buber.net > Basque > Features > GuestColumns > A Basque-American's Reaction to March 11
For security reasons, user contributed notes have been disabled.
A Basque-American's Reaction to March 11
by Blas Pedro Uberuaga
I first heard about the March 11 attacks on the commuter train in Madrid while on the way to work. NPR (National Public Radio) was covering the story fairly continuously. My carpool had already heard about the attacks earlier in the morning and were relating what they had heard as well.
My first reaction was sadness, sadness for all of the people who were killed and hurt, for their family and friends who had already begun the grieving process, and for Spain as a whole.
I was also shocked and in disbelief that this had happened again, this being a massive and indiscriminate attack on civilians at the peak of the morning rush.
And, I felt fear. Not for myself, as I was far away from the day's events. But, I was afraid for my father's people, the Basque people. NPR was reporting that the Spanish government was certain that ETA was responsible for the attacks. And the possibility that that was true was overwhelming. I felt a shame that a group of people of Basque origin might be responsible for the attacks. But, it went even further. I was afraid for the entire Basque Country.
The Spanish government had already attacked various Basque cultural and political institutions. They outlawed the political party Batasuna and closed the only newspaper written in the Basque language, Egunkaria. These actions were committed by the Spanish government as part of their own war on terror. But, these were in response to terrorist acts that were small compared to those of March 11.
If ETA was responsible for the commuter train bombings, then I feared that this would in turn cause the Spanish government to intensify its offensive against the Basque people and Basque cultural institutions. I feared it would begin a new wave of repression of the Basques, a level of repression not seen since Franco's time. I feared for what this would mean for my family and friends in the Basque Country. I feared what this meant for the future of Euskal Herria and for Spain.
I also feared the backlash that the Spanish people might direct towards the Basque Country. When I checked my email that morning, I had already received a couple of messages saying things like "this day is the beginning of the End for the Basques". Surprisingly, I only received a small number of such messages, compared to other times, and maybe this was an indication that the Spanish people already doubted ETA was responsible. Or maybe they were still in shock and grief and didn't have time to bother with sending such messages across the ocean.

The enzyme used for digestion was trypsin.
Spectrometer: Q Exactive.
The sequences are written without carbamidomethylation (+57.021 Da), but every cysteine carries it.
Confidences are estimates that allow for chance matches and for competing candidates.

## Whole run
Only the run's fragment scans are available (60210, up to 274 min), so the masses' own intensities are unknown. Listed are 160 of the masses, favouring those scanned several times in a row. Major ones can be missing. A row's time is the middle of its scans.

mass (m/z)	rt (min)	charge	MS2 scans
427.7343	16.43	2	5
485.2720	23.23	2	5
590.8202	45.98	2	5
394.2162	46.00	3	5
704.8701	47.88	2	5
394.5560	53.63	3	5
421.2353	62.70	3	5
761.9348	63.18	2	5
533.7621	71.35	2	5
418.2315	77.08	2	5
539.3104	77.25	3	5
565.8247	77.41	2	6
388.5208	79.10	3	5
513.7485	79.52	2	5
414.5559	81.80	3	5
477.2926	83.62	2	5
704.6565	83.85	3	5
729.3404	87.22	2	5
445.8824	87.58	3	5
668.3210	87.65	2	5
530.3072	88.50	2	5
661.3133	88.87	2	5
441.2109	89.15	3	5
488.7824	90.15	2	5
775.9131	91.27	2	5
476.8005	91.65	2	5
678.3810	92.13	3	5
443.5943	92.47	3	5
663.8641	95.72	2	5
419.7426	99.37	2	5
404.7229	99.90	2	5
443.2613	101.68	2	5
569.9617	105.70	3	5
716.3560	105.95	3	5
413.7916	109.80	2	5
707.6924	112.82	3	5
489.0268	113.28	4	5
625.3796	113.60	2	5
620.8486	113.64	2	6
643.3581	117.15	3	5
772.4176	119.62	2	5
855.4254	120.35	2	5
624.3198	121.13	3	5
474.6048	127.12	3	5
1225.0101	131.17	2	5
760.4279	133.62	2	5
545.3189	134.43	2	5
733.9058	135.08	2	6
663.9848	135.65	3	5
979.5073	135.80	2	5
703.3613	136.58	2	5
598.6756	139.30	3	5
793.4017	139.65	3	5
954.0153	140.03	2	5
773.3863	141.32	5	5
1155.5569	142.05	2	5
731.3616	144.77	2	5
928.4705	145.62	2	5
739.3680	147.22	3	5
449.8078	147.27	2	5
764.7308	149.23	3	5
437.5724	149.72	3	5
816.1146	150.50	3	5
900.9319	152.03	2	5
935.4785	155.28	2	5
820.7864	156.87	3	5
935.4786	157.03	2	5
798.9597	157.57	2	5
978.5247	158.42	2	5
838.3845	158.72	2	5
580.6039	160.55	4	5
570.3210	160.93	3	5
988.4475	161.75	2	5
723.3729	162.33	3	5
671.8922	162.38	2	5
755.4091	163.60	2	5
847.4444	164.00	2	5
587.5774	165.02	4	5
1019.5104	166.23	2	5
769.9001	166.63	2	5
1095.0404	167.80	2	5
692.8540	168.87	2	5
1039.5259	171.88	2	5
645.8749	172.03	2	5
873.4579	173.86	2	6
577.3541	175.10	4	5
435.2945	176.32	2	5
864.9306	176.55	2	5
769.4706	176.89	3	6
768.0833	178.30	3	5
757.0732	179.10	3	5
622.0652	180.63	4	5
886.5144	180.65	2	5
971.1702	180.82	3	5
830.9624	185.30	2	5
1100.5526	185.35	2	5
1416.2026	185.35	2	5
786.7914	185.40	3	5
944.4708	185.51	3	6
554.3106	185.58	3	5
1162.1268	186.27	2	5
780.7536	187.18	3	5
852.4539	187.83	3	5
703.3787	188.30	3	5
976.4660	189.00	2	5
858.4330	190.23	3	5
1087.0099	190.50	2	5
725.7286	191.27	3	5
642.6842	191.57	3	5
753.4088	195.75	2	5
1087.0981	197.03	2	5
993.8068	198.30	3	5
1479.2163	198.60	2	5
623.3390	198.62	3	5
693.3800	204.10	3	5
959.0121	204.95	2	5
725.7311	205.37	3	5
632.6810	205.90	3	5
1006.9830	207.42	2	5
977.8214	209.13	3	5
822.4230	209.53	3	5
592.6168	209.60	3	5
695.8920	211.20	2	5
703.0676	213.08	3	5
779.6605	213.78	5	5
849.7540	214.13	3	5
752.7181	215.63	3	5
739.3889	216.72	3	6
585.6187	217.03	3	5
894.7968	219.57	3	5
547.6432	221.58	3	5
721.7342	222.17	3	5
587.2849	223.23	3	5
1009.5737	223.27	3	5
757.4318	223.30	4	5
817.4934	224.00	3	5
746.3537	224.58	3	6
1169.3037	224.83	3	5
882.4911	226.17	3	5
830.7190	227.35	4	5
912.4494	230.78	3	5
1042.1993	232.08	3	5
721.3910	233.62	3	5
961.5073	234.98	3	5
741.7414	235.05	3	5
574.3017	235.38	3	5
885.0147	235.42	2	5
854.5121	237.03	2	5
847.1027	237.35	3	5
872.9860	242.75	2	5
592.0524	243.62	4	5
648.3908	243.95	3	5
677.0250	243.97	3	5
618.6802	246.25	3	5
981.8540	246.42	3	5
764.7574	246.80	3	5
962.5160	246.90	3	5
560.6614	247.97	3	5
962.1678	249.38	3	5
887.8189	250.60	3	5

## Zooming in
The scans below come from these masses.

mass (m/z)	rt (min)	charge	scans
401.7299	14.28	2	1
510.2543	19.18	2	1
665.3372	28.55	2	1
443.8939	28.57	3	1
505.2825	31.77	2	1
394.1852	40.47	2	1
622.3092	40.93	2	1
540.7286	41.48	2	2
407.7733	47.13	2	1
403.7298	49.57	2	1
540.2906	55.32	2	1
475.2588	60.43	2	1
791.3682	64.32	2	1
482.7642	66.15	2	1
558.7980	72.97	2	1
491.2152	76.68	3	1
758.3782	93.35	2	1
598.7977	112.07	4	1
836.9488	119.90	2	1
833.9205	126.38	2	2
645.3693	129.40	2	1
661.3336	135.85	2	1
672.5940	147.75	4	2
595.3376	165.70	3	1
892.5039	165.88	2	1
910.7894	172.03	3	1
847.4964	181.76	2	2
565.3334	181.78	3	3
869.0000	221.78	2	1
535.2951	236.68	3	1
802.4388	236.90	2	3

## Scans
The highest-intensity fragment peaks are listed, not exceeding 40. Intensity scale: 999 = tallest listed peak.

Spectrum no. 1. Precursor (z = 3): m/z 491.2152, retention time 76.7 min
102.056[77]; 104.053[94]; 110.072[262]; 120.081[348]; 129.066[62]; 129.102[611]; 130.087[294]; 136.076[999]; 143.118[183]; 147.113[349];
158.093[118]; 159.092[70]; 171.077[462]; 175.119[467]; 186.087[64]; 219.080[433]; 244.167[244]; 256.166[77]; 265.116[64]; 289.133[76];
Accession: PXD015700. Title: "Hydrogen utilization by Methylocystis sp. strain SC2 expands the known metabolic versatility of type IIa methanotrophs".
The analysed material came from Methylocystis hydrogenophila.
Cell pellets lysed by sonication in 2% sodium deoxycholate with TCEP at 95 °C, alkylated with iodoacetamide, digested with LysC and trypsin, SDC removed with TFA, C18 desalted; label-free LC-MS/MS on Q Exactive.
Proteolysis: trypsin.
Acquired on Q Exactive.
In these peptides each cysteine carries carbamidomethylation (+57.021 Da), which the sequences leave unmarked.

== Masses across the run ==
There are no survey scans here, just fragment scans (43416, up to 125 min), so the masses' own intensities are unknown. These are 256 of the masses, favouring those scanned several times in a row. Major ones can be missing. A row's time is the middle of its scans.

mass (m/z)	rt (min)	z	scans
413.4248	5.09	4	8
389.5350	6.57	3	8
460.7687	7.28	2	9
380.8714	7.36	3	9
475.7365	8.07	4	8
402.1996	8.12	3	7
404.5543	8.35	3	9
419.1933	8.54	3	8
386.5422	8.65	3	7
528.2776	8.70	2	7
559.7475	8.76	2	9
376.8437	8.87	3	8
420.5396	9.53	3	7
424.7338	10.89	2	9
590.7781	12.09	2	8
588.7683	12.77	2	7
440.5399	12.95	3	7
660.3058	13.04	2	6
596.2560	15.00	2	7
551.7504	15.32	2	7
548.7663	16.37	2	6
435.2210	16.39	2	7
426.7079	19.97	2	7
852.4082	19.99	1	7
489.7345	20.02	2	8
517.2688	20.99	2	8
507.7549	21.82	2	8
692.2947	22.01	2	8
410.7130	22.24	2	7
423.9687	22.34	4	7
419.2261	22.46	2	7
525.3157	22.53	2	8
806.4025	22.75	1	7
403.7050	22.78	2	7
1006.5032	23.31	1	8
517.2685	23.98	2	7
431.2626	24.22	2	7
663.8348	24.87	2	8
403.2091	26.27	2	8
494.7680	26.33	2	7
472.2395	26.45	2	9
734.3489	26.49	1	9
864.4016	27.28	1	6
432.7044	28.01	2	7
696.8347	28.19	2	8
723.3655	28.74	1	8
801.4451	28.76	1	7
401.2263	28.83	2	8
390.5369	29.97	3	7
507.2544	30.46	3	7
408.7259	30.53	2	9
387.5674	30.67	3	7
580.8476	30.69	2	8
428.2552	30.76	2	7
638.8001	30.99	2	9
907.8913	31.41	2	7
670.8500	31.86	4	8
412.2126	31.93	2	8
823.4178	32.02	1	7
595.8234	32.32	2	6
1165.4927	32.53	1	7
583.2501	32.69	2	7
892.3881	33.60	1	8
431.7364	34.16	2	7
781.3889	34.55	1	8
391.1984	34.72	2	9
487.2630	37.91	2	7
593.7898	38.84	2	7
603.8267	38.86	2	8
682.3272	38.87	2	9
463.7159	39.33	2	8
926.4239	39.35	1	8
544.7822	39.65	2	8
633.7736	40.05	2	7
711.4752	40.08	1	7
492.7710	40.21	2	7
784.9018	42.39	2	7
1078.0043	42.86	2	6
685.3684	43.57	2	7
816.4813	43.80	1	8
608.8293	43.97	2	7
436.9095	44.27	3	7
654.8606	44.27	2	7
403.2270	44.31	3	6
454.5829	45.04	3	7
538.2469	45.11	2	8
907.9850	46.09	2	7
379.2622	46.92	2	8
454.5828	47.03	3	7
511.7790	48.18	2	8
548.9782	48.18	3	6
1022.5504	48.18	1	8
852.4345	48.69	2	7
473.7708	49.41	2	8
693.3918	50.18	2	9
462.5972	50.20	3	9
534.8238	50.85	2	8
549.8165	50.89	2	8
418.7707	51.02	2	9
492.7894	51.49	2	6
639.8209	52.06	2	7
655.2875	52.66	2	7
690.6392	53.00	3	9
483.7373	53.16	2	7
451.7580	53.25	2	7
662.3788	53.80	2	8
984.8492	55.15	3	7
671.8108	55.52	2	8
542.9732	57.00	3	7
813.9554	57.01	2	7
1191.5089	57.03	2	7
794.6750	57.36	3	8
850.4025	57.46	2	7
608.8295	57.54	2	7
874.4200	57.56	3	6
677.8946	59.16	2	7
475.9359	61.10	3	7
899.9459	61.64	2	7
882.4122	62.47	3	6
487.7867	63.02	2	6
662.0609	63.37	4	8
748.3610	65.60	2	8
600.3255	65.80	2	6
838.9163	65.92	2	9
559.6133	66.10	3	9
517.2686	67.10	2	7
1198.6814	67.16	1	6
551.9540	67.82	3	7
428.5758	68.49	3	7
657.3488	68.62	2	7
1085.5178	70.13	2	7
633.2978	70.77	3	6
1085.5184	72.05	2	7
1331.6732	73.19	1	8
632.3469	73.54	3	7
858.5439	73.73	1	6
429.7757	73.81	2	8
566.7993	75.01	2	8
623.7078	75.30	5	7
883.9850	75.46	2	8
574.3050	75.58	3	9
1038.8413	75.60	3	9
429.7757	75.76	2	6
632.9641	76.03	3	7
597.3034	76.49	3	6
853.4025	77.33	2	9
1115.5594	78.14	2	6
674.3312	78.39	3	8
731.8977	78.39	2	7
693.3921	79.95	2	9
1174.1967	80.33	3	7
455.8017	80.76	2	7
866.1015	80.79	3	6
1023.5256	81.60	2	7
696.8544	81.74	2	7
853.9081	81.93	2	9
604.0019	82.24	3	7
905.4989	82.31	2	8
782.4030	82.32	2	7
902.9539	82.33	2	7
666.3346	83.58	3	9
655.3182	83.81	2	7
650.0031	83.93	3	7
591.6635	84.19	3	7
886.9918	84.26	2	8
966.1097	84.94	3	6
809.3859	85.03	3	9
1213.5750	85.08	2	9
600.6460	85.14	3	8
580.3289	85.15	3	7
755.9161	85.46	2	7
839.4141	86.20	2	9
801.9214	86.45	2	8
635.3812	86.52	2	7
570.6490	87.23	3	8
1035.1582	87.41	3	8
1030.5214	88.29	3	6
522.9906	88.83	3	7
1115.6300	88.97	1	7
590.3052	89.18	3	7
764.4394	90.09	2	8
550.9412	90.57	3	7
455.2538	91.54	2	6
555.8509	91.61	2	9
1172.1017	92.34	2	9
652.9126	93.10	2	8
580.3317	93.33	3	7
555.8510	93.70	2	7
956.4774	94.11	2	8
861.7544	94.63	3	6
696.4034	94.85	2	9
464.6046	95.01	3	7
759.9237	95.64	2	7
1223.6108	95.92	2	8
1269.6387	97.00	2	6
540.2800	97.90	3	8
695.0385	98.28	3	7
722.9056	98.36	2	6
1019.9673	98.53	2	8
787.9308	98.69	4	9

On a positive note, I also received a number of emails asking for information about the Basque "situation", the senders trying to learn about what was going on in Spain and in the Basque Country. The traffic to my page jumped a factor of 5 as people were trying to learn more about the Basque people, admittedly in connection to ETA's possible role in the attacks.
I have to admit that my fear was much more tangible to me than anything I had felt during the time of 9/11. The events of 9/11 killed many of my fellow citizens, and I grieved for them and their families as well, but I feared that the events of March 11 might destroy the future of my family and friends. For that reason, it felt more personal. Even though these people I felt for hadn't actually been harmed by the day's events, they were my family and the aftermath of the bombings had the potential to change everything for them.
For the next couple of days, my friends here in the US often asked me about the events, often with questions like "How about those Basques?" With the media reporting the ETA was responsible, it wasn't surprising that these kinds of thoughts ran through their heads. While I too feared it was ETA (and enough evidence was coming in that made it seem possible that it was) there was also a small amount of evidence -- such as the van with the tape of Koranic verses -- that gave me enough doubt -- and hope -- that it wasn't ETA. And, I clung to that doubt, bringing it up to anyone who asked "about those Basques". I was glued to the news outlets, hoping for reports of more evidence pointing away from ETA.
I think I know at least a little how the average Muslim must feel when they hear about the latest bombing attributed to al-Qaeda or some other radical group.
In the end, while the investigations are not over, it seems that ETA was not responsible. In fact, with the change in the Spanish government, and the new government's willingness for dialog with the Basque government, the future for the Basque Country looks brighter than it has in a while. How long this feeling of optimism will last is anyone's guess, but at least there are reasons to be optimistic.
For me personally, there is a strong sense of relief that ETA was not responsible. I realize that for many people, especially for many Spaniards, the question is academic. It does nothing to relieve their grief or suffering, or bring back their lost loved ones. But, for me personally, it means a completely different future for the Basque Country than the one I feared might occur on March 11. And with it comes the lifting of a dark shadow over my heart.